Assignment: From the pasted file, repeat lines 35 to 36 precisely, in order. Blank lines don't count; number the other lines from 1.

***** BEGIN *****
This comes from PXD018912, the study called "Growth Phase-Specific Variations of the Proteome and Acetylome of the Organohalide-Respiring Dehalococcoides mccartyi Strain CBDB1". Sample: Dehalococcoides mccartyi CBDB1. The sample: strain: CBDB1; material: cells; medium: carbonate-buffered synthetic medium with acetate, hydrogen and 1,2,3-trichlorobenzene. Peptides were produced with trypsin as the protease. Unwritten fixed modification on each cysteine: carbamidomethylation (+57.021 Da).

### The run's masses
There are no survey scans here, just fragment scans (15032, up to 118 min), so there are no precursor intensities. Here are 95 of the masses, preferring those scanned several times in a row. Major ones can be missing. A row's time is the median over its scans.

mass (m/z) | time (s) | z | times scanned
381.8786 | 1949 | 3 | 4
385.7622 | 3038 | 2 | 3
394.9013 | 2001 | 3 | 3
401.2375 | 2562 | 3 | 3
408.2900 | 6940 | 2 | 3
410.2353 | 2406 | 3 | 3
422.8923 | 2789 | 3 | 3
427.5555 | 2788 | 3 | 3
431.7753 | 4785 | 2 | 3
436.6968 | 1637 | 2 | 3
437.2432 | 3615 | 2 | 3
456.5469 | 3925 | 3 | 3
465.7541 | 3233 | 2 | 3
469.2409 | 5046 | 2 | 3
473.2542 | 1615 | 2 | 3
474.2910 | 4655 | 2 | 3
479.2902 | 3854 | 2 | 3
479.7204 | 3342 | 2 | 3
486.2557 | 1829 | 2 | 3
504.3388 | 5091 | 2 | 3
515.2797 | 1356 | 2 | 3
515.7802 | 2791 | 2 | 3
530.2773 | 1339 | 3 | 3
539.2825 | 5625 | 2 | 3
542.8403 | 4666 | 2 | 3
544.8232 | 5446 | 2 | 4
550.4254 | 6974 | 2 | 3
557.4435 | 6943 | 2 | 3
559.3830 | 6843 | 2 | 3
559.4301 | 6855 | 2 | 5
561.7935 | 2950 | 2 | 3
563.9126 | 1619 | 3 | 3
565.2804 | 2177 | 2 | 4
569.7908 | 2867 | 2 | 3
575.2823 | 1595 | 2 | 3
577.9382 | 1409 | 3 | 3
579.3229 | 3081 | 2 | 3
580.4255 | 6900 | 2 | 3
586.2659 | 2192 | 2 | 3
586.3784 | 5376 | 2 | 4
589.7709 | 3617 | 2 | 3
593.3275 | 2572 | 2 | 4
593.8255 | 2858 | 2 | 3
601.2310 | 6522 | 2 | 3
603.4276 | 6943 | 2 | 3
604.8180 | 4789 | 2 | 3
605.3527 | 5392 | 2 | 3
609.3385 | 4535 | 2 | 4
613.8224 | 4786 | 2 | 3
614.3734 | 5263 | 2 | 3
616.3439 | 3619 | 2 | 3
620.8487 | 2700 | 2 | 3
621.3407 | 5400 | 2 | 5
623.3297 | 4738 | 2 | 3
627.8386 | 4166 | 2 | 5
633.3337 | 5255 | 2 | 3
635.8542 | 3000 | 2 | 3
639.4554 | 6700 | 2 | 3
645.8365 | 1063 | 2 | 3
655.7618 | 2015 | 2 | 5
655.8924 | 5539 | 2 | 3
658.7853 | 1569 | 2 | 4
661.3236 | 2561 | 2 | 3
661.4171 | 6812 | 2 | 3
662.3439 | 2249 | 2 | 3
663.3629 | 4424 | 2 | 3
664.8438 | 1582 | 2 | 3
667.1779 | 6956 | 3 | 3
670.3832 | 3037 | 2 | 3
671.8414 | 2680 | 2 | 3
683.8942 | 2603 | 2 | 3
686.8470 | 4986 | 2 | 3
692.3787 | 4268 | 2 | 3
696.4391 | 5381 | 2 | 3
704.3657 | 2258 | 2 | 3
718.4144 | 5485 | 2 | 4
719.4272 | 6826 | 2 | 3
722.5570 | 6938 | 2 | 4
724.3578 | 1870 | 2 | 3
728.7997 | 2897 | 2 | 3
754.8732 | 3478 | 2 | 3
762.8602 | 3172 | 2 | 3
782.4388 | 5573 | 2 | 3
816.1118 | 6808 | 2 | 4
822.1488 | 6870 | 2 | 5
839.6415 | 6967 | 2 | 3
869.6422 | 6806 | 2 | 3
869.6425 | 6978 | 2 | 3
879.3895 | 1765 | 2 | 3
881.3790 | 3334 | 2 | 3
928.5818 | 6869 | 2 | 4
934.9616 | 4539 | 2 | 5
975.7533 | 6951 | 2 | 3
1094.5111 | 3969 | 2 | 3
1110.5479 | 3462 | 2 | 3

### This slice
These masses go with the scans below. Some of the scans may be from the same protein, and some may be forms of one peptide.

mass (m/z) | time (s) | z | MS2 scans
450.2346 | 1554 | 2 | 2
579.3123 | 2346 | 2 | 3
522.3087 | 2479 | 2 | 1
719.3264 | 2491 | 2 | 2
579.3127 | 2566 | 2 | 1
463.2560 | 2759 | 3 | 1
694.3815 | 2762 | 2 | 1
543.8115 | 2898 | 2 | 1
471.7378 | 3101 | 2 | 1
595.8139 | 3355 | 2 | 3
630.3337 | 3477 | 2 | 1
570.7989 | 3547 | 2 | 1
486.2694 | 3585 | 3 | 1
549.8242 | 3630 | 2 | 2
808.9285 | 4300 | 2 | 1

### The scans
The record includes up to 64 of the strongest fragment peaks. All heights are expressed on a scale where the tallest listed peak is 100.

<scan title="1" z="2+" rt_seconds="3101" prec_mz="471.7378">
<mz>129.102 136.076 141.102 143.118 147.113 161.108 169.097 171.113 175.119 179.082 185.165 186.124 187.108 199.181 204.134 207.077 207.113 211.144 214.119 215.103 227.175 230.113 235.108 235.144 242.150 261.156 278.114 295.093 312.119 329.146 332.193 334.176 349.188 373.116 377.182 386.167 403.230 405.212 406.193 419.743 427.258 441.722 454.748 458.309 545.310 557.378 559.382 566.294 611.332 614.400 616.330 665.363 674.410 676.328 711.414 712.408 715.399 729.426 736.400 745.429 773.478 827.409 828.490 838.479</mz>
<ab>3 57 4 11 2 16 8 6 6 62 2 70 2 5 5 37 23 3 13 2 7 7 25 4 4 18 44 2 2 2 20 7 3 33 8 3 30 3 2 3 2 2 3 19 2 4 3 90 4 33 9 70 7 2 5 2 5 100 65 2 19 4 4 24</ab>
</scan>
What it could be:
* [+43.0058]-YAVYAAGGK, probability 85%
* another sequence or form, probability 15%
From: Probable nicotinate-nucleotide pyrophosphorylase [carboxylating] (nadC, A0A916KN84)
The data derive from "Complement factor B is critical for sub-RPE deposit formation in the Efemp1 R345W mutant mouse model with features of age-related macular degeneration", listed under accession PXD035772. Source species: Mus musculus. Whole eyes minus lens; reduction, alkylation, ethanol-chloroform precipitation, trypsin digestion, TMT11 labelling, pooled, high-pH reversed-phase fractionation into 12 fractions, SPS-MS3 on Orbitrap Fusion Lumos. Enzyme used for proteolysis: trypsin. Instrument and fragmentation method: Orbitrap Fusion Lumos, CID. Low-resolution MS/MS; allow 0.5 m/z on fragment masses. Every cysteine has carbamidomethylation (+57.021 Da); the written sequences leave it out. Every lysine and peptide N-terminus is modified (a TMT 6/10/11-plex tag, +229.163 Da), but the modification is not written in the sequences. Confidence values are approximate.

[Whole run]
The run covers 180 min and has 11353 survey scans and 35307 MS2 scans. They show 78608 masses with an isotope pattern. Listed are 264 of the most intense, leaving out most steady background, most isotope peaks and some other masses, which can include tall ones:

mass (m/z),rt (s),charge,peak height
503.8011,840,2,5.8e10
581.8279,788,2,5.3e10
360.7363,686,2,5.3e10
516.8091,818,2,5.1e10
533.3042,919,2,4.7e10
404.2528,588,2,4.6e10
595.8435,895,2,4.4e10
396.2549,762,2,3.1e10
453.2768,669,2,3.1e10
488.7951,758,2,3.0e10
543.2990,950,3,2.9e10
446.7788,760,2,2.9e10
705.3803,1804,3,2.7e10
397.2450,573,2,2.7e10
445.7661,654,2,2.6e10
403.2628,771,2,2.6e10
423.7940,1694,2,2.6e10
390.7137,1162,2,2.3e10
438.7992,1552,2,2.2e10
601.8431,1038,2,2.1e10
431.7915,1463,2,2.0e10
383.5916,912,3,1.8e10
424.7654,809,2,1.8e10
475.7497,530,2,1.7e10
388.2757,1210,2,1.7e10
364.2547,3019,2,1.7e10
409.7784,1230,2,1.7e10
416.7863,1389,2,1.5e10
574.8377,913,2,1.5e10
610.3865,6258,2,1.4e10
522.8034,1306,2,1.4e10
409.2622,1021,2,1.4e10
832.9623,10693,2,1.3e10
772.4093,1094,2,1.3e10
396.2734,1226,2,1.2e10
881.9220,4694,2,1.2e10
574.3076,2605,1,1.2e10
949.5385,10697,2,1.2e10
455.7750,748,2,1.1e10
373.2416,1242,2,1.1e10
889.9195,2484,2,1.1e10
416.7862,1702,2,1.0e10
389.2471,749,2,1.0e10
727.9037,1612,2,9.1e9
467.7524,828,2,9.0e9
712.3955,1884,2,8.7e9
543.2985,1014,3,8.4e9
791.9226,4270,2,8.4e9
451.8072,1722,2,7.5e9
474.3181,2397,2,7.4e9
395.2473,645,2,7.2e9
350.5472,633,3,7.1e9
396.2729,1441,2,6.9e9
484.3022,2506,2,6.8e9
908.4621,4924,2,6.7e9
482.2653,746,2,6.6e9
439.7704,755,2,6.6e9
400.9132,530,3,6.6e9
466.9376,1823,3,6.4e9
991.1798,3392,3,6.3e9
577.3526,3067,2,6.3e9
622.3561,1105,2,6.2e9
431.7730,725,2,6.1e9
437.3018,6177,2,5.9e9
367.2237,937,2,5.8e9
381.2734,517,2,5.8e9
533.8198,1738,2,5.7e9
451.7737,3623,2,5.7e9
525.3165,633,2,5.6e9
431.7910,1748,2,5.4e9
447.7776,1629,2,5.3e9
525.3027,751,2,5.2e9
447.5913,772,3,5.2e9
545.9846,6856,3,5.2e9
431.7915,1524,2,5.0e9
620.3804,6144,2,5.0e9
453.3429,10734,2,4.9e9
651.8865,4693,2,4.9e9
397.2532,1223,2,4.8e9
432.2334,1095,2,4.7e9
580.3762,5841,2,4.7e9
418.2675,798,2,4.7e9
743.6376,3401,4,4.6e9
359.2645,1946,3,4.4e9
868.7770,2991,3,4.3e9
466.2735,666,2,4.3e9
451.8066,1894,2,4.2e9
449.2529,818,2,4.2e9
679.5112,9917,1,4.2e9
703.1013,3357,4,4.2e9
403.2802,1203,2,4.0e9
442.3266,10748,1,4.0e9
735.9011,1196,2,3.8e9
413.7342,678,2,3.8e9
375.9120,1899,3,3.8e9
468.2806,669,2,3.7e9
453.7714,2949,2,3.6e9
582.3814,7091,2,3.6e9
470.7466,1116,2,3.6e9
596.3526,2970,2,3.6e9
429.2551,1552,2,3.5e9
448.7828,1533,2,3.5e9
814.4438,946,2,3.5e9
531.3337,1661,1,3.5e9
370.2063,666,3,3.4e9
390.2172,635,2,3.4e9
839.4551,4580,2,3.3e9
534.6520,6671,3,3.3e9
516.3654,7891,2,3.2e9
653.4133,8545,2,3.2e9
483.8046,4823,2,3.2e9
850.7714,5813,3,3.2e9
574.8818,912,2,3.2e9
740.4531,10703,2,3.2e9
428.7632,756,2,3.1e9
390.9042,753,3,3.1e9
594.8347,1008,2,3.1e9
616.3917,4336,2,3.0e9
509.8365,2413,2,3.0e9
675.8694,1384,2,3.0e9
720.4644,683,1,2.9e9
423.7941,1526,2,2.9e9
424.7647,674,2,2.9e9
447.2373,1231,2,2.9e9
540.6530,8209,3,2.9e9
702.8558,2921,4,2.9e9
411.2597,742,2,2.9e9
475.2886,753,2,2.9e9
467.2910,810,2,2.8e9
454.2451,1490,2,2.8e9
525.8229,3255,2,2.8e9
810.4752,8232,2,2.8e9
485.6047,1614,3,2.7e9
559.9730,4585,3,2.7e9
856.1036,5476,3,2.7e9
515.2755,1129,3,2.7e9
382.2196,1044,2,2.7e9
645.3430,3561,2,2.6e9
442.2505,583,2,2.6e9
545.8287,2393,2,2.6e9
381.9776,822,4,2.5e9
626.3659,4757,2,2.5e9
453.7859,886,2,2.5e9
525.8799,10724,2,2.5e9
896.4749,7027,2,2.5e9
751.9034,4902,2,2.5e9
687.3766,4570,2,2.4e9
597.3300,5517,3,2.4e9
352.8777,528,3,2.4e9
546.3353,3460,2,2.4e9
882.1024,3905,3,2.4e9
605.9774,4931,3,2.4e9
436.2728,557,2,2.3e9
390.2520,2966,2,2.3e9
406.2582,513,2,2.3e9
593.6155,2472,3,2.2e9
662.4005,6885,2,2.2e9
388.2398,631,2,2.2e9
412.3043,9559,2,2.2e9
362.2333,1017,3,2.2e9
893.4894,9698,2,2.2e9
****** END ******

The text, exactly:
561.7935 | 2950 | 2 | 3
563.9126 | 1619 | 3 | 3